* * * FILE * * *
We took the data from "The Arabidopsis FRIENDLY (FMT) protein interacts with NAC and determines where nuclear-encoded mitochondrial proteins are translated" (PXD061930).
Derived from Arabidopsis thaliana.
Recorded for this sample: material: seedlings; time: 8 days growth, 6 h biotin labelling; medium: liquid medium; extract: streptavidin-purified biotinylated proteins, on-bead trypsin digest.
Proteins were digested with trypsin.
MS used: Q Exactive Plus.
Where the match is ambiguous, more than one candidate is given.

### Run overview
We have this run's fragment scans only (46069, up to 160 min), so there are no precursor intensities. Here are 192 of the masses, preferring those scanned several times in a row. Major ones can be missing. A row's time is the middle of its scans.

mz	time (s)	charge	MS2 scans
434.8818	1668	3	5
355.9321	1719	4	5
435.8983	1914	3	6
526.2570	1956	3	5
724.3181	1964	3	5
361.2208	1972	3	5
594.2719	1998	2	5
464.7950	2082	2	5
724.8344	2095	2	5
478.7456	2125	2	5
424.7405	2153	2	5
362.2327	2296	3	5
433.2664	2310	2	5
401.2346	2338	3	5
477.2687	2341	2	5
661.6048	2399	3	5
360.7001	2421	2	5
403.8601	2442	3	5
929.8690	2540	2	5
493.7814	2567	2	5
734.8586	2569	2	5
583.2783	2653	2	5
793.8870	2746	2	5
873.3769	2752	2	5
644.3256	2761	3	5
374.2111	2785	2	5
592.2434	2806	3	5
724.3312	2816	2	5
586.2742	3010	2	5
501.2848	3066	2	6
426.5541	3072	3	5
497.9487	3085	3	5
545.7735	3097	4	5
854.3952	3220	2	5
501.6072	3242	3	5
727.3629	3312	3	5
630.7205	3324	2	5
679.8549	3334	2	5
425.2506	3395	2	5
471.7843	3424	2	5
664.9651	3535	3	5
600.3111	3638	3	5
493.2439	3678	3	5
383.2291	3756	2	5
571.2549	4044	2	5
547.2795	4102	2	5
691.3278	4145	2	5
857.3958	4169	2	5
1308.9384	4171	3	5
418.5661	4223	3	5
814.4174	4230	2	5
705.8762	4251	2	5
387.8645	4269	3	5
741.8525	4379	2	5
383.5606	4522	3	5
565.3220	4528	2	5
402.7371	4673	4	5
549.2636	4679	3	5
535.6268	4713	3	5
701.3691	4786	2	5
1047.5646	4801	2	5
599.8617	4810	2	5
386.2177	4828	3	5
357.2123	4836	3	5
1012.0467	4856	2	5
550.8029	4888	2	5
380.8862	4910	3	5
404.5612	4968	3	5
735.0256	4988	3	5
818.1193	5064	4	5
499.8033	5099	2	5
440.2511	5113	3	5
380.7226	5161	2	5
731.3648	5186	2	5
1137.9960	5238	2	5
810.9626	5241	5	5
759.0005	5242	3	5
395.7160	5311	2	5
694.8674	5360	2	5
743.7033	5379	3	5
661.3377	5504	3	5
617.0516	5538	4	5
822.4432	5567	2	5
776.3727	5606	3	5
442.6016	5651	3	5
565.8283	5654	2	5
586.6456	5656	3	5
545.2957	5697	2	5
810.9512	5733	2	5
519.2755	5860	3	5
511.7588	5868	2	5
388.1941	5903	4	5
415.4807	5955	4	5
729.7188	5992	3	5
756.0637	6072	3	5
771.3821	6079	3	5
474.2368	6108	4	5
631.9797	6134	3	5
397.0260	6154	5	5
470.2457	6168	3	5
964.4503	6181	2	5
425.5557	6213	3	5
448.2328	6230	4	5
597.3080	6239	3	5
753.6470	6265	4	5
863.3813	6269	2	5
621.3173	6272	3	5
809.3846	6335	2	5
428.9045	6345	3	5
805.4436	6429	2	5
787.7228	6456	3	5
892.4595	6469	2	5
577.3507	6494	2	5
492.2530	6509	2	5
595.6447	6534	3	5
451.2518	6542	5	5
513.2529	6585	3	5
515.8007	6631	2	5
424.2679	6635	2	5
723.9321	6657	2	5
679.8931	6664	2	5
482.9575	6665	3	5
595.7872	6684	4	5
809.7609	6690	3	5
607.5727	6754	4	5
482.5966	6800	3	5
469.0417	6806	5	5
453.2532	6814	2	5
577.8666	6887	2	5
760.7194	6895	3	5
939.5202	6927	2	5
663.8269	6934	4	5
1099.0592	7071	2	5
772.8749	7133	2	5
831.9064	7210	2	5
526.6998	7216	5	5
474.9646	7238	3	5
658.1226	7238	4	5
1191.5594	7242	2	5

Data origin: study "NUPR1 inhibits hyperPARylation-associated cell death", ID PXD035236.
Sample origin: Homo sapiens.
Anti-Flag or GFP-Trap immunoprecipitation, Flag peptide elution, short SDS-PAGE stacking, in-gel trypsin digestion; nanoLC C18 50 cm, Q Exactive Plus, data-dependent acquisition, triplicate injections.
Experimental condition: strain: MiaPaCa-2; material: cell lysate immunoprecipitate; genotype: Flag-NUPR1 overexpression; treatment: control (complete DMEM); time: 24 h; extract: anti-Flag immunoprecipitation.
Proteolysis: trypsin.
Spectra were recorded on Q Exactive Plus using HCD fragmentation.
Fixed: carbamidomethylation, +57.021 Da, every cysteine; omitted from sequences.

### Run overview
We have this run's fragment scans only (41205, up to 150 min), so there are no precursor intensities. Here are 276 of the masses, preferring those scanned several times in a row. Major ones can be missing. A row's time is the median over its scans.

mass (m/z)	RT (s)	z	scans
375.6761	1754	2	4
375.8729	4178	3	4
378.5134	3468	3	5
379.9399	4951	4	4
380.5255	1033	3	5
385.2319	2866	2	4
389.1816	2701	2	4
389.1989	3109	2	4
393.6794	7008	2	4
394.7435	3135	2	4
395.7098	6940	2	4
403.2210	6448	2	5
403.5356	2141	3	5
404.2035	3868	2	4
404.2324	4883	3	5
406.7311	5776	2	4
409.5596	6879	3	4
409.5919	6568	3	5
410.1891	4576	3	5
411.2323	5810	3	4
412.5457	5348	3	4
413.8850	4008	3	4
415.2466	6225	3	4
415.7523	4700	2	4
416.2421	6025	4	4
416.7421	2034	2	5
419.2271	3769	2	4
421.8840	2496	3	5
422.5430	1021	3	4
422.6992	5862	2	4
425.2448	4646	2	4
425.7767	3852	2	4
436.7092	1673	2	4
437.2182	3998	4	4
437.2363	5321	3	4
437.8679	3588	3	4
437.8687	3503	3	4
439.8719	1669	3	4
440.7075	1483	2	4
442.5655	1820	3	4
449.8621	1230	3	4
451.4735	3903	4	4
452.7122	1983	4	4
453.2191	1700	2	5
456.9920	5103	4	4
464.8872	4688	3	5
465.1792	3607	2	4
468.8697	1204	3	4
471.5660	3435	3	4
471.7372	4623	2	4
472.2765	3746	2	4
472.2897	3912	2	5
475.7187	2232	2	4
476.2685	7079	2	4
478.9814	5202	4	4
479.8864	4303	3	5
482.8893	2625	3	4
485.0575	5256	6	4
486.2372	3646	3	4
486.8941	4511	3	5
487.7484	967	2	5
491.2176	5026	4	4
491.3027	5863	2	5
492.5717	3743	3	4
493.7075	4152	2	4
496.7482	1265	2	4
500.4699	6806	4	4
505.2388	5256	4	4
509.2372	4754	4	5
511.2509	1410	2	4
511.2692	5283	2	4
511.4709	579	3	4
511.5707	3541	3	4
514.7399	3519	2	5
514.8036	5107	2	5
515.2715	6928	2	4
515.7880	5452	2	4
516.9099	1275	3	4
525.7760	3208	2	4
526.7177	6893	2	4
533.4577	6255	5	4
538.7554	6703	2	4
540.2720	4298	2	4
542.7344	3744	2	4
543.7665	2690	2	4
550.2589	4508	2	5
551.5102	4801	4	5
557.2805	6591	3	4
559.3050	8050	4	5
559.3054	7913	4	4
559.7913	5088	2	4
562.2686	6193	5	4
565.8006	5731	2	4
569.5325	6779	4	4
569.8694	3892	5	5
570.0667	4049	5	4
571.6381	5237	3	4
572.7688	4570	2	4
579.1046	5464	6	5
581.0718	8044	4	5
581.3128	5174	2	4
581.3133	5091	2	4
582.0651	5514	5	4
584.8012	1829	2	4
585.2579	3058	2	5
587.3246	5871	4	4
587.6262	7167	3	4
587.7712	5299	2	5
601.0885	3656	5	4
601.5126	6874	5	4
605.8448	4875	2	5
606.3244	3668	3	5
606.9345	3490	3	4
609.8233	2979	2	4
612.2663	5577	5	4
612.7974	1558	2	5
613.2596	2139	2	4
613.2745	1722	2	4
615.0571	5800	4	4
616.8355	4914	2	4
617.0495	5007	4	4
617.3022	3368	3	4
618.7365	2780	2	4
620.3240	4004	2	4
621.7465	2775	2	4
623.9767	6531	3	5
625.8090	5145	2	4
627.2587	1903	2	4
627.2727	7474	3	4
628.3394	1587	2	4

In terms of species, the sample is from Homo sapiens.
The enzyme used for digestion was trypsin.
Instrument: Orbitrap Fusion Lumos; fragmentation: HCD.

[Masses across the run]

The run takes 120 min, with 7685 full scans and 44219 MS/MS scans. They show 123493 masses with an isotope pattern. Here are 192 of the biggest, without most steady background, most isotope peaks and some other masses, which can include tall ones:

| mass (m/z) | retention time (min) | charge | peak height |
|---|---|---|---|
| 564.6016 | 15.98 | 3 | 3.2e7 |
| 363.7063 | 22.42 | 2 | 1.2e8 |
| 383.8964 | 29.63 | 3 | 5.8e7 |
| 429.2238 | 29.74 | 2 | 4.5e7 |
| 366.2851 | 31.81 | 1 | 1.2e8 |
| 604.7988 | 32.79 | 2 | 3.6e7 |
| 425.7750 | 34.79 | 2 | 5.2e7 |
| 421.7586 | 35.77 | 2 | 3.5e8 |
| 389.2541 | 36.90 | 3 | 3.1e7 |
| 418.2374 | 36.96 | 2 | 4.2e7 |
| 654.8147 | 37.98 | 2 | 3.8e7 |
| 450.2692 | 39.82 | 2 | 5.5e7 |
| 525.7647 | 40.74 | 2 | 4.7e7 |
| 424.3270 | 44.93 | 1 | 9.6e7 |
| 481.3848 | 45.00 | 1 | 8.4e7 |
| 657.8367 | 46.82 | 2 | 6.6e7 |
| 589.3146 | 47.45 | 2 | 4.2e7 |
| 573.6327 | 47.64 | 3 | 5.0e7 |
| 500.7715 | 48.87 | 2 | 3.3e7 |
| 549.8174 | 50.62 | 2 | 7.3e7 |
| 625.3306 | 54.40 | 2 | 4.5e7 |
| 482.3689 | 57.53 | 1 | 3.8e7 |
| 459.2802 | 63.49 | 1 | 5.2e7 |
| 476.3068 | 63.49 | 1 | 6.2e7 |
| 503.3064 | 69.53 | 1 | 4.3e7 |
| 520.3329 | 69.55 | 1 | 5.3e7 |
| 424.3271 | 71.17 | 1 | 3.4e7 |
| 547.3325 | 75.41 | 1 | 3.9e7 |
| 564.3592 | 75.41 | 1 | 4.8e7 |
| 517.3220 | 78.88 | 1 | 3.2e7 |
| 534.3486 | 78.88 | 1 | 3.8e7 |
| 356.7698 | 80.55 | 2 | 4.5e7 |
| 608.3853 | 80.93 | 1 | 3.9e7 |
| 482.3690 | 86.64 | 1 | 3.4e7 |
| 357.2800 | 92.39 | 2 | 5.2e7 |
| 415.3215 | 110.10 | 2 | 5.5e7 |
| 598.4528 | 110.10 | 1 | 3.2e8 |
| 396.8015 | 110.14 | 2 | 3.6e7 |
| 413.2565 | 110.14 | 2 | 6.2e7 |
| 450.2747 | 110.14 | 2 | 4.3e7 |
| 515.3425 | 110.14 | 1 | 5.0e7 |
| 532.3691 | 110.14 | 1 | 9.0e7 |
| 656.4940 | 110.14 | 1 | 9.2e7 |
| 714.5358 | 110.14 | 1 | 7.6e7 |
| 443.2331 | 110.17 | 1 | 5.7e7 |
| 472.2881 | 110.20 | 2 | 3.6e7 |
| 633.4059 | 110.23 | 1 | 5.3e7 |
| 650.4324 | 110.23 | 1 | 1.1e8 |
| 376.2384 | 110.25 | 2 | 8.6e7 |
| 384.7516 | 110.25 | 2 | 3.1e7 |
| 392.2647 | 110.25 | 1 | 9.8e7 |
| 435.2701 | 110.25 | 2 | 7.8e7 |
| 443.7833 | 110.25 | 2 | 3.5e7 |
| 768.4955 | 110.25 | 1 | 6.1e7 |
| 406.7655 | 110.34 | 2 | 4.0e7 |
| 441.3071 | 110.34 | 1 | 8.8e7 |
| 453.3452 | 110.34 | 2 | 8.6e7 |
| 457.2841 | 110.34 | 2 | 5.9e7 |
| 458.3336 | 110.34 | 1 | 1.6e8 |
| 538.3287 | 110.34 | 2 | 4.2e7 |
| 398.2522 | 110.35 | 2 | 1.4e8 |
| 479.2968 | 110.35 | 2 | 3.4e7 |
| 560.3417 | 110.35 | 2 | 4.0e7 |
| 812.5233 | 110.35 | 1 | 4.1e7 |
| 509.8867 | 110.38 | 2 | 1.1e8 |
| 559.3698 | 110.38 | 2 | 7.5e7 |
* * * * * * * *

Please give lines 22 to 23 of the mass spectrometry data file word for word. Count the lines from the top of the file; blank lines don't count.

433.2664	2310	2	5
401.2346	2338	3	5